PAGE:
LaCroix is also likely to provide more details on the MINUSMA adaptation plan, which the UN developed in response to resolution 2480, adding as a second strategic priority for MINUSMA that the mission support the Malian government in addressing the deteriorating situation in central Mali while continuing to devote close attention to the north. The report notes that the added focus on central Mali has placed greater pressure on MINUSMA, as units have redeployed from Mali’s north to the centre. According to the Secretary-General’s report, the adaptation plan would make MINUSMA more agile, mobile and flexible through additional air assets, in particular, as well as other specialised capabilities and infrastructure. “This will not entail an increase in MINUSMA’s authorised strength but will require additional resources,” according to the Secretary-General. LaCroix could call on member states to support the plan and actively contribute to the generation of necessary resources.
Members appear supportive of the proposal, though they are likely to use the consultations to gather more information, including regarding the UN’s capacity to generate additional air assets and possible costs. In the coming months, both the Council and the General Assembly’s Fifth Committee are expected to consider the proposal further.
Related to these issues are developments on the security front. Malian armed forces experienced heavy losses with 193 soldiers killed during the reporting report, up 116% from the previous period. On 9 January, 18 MINUSMA peacekeepers were injured, six seriously, by a rocket attack on a base in the northern town of Tessalit. While the last six weeks have seen a reduction in the larger-scale attacks by terrorist groups that caused heavy casualties to Malian forces in October and November, a series of devasting attacks has been carried out in neighbouring Niger. On 10 January, assailants killed at least 89 Nigerien soldiers in the western town of Chinagodrar near Mali’s border. This follows an attack on 10 December 2019 claimed by the Islamic State in the Greater Sahara (ISGS) that killed 71 soldiers in Inates, also in western Niger.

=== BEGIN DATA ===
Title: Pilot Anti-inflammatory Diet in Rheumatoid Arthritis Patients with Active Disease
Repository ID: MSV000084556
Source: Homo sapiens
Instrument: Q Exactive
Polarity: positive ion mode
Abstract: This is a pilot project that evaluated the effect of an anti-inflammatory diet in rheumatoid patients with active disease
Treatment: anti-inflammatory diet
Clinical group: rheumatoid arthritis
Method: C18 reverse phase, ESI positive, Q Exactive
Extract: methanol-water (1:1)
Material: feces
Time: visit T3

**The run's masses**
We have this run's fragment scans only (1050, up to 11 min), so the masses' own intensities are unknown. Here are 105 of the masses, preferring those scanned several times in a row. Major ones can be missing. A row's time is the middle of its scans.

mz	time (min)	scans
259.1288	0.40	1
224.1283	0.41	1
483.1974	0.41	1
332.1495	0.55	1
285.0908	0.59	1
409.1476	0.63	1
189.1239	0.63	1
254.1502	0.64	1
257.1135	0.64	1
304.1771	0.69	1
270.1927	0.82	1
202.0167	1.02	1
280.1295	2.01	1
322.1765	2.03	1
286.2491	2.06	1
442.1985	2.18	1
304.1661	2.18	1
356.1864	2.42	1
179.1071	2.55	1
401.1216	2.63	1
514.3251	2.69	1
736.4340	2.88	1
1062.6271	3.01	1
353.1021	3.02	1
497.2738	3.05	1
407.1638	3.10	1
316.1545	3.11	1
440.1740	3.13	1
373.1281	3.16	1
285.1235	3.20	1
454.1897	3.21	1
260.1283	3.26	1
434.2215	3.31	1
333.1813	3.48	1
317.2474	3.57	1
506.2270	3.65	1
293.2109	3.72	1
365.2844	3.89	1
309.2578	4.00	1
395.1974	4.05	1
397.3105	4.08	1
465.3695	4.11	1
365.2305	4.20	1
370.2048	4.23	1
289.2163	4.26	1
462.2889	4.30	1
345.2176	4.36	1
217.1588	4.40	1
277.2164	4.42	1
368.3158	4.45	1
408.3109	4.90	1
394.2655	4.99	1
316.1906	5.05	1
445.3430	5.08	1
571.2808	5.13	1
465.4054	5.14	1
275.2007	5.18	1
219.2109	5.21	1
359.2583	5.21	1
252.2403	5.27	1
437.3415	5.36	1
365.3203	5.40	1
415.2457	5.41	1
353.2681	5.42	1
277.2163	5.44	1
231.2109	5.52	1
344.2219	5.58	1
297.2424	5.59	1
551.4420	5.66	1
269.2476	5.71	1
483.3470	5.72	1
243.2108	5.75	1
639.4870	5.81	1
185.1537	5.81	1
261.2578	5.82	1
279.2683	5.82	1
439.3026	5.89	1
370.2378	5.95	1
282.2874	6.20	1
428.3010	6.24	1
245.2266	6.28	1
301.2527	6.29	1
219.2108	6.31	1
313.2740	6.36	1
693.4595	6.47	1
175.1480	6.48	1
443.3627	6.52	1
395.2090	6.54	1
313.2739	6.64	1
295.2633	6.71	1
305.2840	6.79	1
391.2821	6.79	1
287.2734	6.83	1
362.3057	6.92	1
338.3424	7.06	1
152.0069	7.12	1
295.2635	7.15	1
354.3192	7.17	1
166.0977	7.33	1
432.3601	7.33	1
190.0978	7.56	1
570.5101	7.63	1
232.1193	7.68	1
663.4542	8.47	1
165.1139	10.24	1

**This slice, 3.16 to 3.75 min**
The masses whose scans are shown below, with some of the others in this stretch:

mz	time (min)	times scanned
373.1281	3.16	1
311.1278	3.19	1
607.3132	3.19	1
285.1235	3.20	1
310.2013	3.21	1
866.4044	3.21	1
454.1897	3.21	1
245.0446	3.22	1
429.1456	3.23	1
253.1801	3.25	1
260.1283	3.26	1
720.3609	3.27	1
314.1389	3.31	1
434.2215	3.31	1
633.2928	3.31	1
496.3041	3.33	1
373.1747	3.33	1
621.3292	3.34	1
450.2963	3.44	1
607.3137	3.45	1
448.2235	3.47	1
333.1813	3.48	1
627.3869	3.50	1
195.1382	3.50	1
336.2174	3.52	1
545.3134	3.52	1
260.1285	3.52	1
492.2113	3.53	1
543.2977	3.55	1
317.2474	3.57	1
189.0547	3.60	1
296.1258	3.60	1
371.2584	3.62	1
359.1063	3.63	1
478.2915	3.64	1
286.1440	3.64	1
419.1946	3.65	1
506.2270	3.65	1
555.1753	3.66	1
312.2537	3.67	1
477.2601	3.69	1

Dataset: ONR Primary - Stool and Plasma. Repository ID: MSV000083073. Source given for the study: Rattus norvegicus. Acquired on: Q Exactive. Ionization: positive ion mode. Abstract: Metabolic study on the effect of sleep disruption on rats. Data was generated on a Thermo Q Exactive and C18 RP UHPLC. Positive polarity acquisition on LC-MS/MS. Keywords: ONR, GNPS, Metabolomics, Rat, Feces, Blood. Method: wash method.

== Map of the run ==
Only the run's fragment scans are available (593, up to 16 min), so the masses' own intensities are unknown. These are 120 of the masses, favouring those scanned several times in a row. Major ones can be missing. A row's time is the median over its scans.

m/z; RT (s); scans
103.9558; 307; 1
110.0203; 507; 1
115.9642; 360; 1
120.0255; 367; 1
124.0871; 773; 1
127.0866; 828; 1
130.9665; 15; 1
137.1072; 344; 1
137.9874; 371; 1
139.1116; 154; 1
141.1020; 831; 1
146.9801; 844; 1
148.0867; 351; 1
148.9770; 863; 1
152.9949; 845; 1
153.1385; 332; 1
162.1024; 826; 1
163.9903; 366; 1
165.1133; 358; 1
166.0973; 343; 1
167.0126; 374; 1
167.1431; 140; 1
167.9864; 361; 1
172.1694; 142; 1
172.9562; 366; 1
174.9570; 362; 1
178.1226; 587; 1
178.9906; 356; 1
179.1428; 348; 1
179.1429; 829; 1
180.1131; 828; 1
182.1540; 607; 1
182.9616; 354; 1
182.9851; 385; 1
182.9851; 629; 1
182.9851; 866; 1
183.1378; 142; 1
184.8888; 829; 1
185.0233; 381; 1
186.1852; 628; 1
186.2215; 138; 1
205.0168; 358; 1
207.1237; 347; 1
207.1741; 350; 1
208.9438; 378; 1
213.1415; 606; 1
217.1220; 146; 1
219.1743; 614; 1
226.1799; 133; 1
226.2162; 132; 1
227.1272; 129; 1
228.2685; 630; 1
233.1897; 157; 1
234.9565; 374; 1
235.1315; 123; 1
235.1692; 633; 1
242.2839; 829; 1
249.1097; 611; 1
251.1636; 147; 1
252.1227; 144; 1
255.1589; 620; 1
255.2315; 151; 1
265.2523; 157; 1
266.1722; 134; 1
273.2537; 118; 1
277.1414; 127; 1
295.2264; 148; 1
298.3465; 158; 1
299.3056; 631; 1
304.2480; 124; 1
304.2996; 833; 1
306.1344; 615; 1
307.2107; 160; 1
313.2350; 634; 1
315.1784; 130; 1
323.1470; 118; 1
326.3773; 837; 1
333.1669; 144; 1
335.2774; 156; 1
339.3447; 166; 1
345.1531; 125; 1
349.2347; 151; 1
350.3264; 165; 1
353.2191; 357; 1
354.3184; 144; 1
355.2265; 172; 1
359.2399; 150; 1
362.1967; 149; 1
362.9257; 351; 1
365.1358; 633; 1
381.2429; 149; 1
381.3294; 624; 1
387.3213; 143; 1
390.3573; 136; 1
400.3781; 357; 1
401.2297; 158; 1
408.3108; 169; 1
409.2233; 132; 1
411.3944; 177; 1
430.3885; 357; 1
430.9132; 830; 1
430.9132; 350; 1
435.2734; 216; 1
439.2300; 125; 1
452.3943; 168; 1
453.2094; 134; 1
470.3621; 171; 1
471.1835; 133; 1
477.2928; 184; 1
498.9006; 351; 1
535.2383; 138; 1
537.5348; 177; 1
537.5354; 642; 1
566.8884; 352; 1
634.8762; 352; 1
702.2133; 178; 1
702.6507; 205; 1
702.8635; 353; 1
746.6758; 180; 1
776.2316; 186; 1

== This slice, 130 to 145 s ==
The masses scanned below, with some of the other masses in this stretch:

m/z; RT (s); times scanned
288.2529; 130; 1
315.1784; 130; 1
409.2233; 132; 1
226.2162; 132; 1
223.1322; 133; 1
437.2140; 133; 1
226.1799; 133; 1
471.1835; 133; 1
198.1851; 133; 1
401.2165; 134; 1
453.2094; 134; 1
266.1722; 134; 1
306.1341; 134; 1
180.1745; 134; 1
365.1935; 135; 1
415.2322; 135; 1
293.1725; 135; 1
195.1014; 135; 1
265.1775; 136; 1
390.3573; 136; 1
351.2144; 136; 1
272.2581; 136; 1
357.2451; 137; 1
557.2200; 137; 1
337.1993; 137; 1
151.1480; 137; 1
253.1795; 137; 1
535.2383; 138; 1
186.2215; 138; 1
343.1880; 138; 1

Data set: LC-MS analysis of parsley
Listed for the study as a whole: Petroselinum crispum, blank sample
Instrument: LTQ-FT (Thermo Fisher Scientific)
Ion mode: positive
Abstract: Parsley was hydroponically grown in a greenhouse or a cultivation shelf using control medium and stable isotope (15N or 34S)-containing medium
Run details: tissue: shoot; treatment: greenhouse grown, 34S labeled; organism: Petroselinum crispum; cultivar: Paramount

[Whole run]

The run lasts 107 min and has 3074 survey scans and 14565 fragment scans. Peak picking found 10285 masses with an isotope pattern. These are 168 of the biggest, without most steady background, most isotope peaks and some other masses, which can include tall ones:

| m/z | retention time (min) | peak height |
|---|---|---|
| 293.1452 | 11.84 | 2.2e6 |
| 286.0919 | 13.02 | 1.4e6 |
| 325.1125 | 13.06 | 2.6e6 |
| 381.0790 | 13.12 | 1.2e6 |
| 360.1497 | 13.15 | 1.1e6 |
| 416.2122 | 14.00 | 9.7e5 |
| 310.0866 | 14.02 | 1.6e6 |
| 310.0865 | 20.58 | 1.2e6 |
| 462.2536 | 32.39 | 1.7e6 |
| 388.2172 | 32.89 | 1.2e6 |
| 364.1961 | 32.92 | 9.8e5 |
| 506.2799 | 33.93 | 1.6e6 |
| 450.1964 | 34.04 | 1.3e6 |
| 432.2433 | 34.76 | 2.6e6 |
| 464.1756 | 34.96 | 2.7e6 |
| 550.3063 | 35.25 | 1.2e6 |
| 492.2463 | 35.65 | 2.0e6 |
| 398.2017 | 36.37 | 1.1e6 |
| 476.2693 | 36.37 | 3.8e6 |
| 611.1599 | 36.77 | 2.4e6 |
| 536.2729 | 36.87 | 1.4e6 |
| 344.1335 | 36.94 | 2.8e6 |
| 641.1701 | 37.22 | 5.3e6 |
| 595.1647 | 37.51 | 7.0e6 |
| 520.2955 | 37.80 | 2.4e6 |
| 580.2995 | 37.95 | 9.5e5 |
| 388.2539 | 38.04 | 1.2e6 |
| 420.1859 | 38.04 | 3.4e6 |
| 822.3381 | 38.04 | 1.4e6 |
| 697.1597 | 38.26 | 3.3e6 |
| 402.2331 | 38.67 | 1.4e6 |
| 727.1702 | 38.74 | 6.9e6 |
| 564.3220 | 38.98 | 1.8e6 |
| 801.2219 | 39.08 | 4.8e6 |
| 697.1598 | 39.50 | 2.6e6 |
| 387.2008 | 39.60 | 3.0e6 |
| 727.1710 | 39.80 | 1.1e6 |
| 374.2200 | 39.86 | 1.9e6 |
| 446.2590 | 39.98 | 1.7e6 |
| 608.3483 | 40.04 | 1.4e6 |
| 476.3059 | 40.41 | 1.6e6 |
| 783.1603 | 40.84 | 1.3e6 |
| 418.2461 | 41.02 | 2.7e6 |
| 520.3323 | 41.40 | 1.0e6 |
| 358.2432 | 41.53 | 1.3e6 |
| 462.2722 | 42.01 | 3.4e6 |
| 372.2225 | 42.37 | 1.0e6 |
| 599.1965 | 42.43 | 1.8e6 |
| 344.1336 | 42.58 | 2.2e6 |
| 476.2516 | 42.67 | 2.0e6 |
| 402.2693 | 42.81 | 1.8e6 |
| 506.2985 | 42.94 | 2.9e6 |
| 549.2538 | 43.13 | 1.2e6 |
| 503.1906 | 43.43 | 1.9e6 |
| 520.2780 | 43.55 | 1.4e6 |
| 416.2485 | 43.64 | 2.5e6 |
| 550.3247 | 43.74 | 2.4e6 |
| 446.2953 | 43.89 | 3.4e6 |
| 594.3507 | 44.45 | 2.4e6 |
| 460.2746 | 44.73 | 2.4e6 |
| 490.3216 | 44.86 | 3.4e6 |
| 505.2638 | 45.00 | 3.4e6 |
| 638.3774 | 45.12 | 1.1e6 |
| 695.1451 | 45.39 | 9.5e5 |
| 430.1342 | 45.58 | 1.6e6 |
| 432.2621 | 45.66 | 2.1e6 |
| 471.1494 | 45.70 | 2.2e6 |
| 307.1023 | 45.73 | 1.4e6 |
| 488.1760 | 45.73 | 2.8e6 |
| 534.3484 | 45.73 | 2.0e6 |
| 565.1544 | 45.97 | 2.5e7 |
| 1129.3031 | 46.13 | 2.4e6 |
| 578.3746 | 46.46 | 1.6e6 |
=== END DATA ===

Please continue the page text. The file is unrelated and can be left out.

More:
The session is likely to include discussion of yesterday’s heads of state summit in Pau, which Secretary-General António Guterres and LaCroix attended. France organised the summit following the deaths, this past November, of 13 French soldiers in Mali who were part of its regional counter-terrorism Operation Barkhane. The soldiers died when two helicopters crashed during combat operations, in the single deadliest incident for French forces since 1983, according to the French Defence Ministry.
In a joint statement, the presidents of France and the G5 Sahel countries reaffirmed their commitment to fight together against terrorist groups in the region. They announced the establishment of a new political, strategic and operational framework, open to other partners, called “Coalition for the Sahel”, that will combine efforts to combat terrorist groups, strengthen state capacities and encourage development assistance. This includes concentrating their immediate military efforts on the Mali-Niger-Burkina Faso border region under the joint command of Operation Barkhane and the G5 Sahel Joint Force (FC-FGS), targeting ISGS as a priority. Members may be interested in how the decisions from Pau could affect MINUSMA, which since resolution 2480 has been authorised to provide “life consumables support” such as food and fuel to all contingents of the FC-FGS, and not just those operating in Mali (provided that the FC-FGS or other third parties deliver this assistance).
New elected Council members this year include Niger, which has been severely affected by Mali’s instability and suffered over the last five weeks the two deadliest attacks in the history of its military. Estonia, which is also a new Council member, recently approved an increase in the military personnel it contributes to Operation Barkhane.